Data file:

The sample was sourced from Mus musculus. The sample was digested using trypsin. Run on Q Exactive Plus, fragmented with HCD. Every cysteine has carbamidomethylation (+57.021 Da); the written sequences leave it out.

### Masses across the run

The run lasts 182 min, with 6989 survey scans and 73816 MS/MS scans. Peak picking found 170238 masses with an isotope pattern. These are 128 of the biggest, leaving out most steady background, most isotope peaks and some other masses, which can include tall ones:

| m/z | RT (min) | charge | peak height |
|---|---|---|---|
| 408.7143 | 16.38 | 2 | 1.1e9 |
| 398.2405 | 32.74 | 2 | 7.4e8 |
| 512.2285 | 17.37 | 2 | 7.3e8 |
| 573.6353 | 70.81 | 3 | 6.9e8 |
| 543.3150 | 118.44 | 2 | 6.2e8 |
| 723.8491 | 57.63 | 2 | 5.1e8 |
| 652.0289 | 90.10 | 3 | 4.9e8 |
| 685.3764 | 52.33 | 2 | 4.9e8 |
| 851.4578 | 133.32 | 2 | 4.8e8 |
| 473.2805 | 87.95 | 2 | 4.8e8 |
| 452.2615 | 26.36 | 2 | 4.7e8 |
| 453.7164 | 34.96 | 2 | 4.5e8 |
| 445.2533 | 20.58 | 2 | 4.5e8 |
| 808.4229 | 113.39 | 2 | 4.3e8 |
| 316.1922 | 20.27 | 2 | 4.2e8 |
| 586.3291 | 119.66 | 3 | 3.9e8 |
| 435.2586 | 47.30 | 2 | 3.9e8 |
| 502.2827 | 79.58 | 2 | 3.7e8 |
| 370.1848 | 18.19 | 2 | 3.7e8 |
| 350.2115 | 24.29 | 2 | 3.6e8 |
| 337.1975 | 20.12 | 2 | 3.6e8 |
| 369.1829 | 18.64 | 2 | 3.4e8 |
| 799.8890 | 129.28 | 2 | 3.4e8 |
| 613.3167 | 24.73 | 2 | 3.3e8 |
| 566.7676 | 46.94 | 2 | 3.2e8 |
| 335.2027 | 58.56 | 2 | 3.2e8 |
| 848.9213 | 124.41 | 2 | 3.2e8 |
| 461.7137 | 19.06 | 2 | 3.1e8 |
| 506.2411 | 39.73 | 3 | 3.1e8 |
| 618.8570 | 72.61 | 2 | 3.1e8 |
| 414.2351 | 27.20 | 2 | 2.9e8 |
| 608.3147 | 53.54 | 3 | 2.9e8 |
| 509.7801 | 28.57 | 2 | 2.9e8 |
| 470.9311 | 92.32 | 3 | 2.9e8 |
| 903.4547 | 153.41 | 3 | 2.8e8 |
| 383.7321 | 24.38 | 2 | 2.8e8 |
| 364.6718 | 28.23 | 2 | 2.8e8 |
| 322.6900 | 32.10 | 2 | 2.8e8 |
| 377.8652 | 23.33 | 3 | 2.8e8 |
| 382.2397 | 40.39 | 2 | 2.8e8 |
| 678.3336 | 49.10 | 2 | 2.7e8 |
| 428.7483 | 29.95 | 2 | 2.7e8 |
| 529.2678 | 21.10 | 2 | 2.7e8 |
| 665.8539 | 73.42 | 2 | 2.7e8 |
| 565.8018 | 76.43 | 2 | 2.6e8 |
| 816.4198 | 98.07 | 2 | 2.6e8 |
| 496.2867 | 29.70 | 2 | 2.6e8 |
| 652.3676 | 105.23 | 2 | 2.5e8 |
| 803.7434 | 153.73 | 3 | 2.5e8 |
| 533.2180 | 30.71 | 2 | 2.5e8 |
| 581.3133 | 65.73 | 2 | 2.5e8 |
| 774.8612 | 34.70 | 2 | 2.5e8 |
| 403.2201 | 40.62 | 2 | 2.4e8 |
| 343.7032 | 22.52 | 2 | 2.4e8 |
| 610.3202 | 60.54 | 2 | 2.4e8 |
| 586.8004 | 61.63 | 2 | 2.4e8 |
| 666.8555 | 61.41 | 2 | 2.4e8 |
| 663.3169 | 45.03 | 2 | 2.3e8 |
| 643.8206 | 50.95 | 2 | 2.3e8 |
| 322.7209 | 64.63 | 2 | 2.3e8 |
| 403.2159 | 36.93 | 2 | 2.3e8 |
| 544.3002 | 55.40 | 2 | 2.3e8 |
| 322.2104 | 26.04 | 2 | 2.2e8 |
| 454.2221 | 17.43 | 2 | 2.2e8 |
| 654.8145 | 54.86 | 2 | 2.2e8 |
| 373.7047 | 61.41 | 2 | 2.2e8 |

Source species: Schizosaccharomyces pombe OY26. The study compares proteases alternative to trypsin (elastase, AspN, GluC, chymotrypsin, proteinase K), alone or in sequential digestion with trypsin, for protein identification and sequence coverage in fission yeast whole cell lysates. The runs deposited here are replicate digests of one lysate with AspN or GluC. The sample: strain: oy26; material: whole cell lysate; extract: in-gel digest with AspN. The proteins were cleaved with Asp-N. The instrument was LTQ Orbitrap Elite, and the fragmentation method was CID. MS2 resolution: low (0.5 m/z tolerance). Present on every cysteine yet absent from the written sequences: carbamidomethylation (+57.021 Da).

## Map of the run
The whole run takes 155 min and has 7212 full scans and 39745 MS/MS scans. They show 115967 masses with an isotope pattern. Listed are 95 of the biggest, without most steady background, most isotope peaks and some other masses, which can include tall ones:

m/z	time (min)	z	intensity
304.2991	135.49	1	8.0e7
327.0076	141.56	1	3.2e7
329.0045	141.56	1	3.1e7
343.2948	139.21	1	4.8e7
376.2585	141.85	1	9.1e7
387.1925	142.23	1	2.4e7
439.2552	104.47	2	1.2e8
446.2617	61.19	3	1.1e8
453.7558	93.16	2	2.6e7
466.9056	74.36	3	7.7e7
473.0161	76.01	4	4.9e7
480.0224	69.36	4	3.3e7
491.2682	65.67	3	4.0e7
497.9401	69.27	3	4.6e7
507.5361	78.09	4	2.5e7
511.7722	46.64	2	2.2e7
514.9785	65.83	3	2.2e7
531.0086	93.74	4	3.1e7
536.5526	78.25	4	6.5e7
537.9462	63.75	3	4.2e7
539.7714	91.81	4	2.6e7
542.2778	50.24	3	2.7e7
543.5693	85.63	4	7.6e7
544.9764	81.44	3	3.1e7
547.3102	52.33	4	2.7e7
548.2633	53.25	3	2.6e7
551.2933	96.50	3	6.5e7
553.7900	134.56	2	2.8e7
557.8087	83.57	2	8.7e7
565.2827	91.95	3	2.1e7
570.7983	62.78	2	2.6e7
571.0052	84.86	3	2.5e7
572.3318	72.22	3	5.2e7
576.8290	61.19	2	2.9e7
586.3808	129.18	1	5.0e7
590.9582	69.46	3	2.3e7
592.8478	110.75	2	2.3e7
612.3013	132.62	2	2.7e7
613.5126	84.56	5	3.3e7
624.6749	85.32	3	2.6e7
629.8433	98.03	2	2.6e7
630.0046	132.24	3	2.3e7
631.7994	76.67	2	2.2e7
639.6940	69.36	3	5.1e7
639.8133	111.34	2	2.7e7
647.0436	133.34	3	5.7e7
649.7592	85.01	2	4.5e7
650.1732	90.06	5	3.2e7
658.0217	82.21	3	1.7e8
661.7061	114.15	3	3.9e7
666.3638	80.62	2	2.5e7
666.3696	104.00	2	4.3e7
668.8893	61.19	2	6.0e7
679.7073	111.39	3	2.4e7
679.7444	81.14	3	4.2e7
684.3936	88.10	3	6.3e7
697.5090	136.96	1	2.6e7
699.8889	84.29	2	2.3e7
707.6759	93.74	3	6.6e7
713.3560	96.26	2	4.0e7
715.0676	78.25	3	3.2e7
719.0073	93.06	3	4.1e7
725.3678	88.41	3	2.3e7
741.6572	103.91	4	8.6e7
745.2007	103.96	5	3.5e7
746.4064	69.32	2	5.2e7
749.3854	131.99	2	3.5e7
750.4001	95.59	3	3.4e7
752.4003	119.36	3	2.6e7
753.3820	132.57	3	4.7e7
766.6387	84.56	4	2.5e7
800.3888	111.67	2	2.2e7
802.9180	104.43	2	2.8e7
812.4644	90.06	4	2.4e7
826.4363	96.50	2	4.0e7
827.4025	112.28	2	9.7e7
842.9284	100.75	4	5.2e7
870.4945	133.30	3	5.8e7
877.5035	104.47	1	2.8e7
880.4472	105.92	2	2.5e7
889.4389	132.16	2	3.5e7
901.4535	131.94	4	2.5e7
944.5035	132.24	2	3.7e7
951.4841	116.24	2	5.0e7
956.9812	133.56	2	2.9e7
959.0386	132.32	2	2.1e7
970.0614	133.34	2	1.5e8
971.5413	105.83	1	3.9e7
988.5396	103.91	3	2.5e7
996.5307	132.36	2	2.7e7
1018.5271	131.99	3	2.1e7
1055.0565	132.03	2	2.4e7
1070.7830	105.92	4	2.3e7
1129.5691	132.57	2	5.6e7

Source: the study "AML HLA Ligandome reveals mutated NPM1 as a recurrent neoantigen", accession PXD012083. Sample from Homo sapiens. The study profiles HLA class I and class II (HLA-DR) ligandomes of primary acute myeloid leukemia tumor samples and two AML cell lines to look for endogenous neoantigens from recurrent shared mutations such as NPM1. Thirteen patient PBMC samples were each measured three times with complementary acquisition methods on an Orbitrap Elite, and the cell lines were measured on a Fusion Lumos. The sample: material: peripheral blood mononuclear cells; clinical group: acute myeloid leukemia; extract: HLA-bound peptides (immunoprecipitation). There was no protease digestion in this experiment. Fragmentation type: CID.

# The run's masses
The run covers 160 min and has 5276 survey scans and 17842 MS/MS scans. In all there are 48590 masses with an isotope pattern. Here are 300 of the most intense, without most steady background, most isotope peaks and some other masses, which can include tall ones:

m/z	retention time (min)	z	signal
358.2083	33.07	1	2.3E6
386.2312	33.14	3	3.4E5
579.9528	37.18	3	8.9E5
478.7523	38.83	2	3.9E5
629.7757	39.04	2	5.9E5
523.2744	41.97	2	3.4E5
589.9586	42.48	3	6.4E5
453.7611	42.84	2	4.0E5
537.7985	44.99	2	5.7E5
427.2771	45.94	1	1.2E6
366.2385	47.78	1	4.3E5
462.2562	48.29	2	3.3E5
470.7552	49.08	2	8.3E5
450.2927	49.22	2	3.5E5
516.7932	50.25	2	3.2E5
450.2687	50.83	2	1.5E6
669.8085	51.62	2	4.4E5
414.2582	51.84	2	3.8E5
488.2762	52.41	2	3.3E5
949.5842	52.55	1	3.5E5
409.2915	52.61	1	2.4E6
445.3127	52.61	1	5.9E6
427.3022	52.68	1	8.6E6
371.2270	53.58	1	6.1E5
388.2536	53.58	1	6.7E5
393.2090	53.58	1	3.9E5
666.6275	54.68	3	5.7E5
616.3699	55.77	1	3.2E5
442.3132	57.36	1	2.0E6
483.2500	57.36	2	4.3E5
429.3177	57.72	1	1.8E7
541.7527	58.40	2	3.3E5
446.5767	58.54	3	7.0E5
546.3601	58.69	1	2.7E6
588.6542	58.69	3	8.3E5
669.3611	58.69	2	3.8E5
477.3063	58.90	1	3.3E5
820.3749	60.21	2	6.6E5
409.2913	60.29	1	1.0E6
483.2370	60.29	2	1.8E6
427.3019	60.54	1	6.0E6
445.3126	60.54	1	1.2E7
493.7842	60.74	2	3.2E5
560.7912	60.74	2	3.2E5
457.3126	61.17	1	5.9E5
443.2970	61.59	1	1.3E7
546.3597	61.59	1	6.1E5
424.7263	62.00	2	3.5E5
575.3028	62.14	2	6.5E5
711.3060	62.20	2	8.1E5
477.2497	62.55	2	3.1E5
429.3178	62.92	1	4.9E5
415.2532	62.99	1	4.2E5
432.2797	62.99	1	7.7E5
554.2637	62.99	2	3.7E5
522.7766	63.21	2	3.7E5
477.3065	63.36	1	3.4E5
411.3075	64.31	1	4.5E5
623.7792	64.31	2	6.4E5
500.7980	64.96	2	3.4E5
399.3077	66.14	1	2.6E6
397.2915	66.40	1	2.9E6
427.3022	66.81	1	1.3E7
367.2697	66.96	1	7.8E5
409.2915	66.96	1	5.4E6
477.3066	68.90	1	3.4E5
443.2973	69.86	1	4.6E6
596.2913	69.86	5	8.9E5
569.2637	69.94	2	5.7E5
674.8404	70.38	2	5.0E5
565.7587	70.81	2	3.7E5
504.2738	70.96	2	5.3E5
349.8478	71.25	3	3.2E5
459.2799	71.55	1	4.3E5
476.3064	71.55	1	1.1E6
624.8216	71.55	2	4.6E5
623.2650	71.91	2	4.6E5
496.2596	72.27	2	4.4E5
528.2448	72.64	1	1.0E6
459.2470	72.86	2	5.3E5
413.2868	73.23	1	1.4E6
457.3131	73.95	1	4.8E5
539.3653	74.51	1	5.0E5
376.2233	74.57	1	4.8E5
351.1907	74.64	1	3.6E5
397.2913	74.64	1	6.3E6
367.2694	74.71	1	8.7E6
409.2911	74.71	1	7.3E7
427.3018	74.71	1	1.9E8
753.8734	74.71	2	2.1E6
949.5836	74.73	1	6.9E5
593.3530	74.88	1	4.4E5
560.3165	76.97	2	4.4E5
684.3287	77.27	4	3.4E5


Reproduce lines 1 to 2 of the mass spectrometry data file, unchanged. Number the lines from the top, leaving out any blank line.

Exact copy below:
The sample was sourced from Mus musculus. The sample was digested using trypsin. Run on Q Exactive Plus, fragmented with HCD. Every cysteine has carbamidomethylation (+57.021 Da); the written sequences leave it out.

### Masses across the run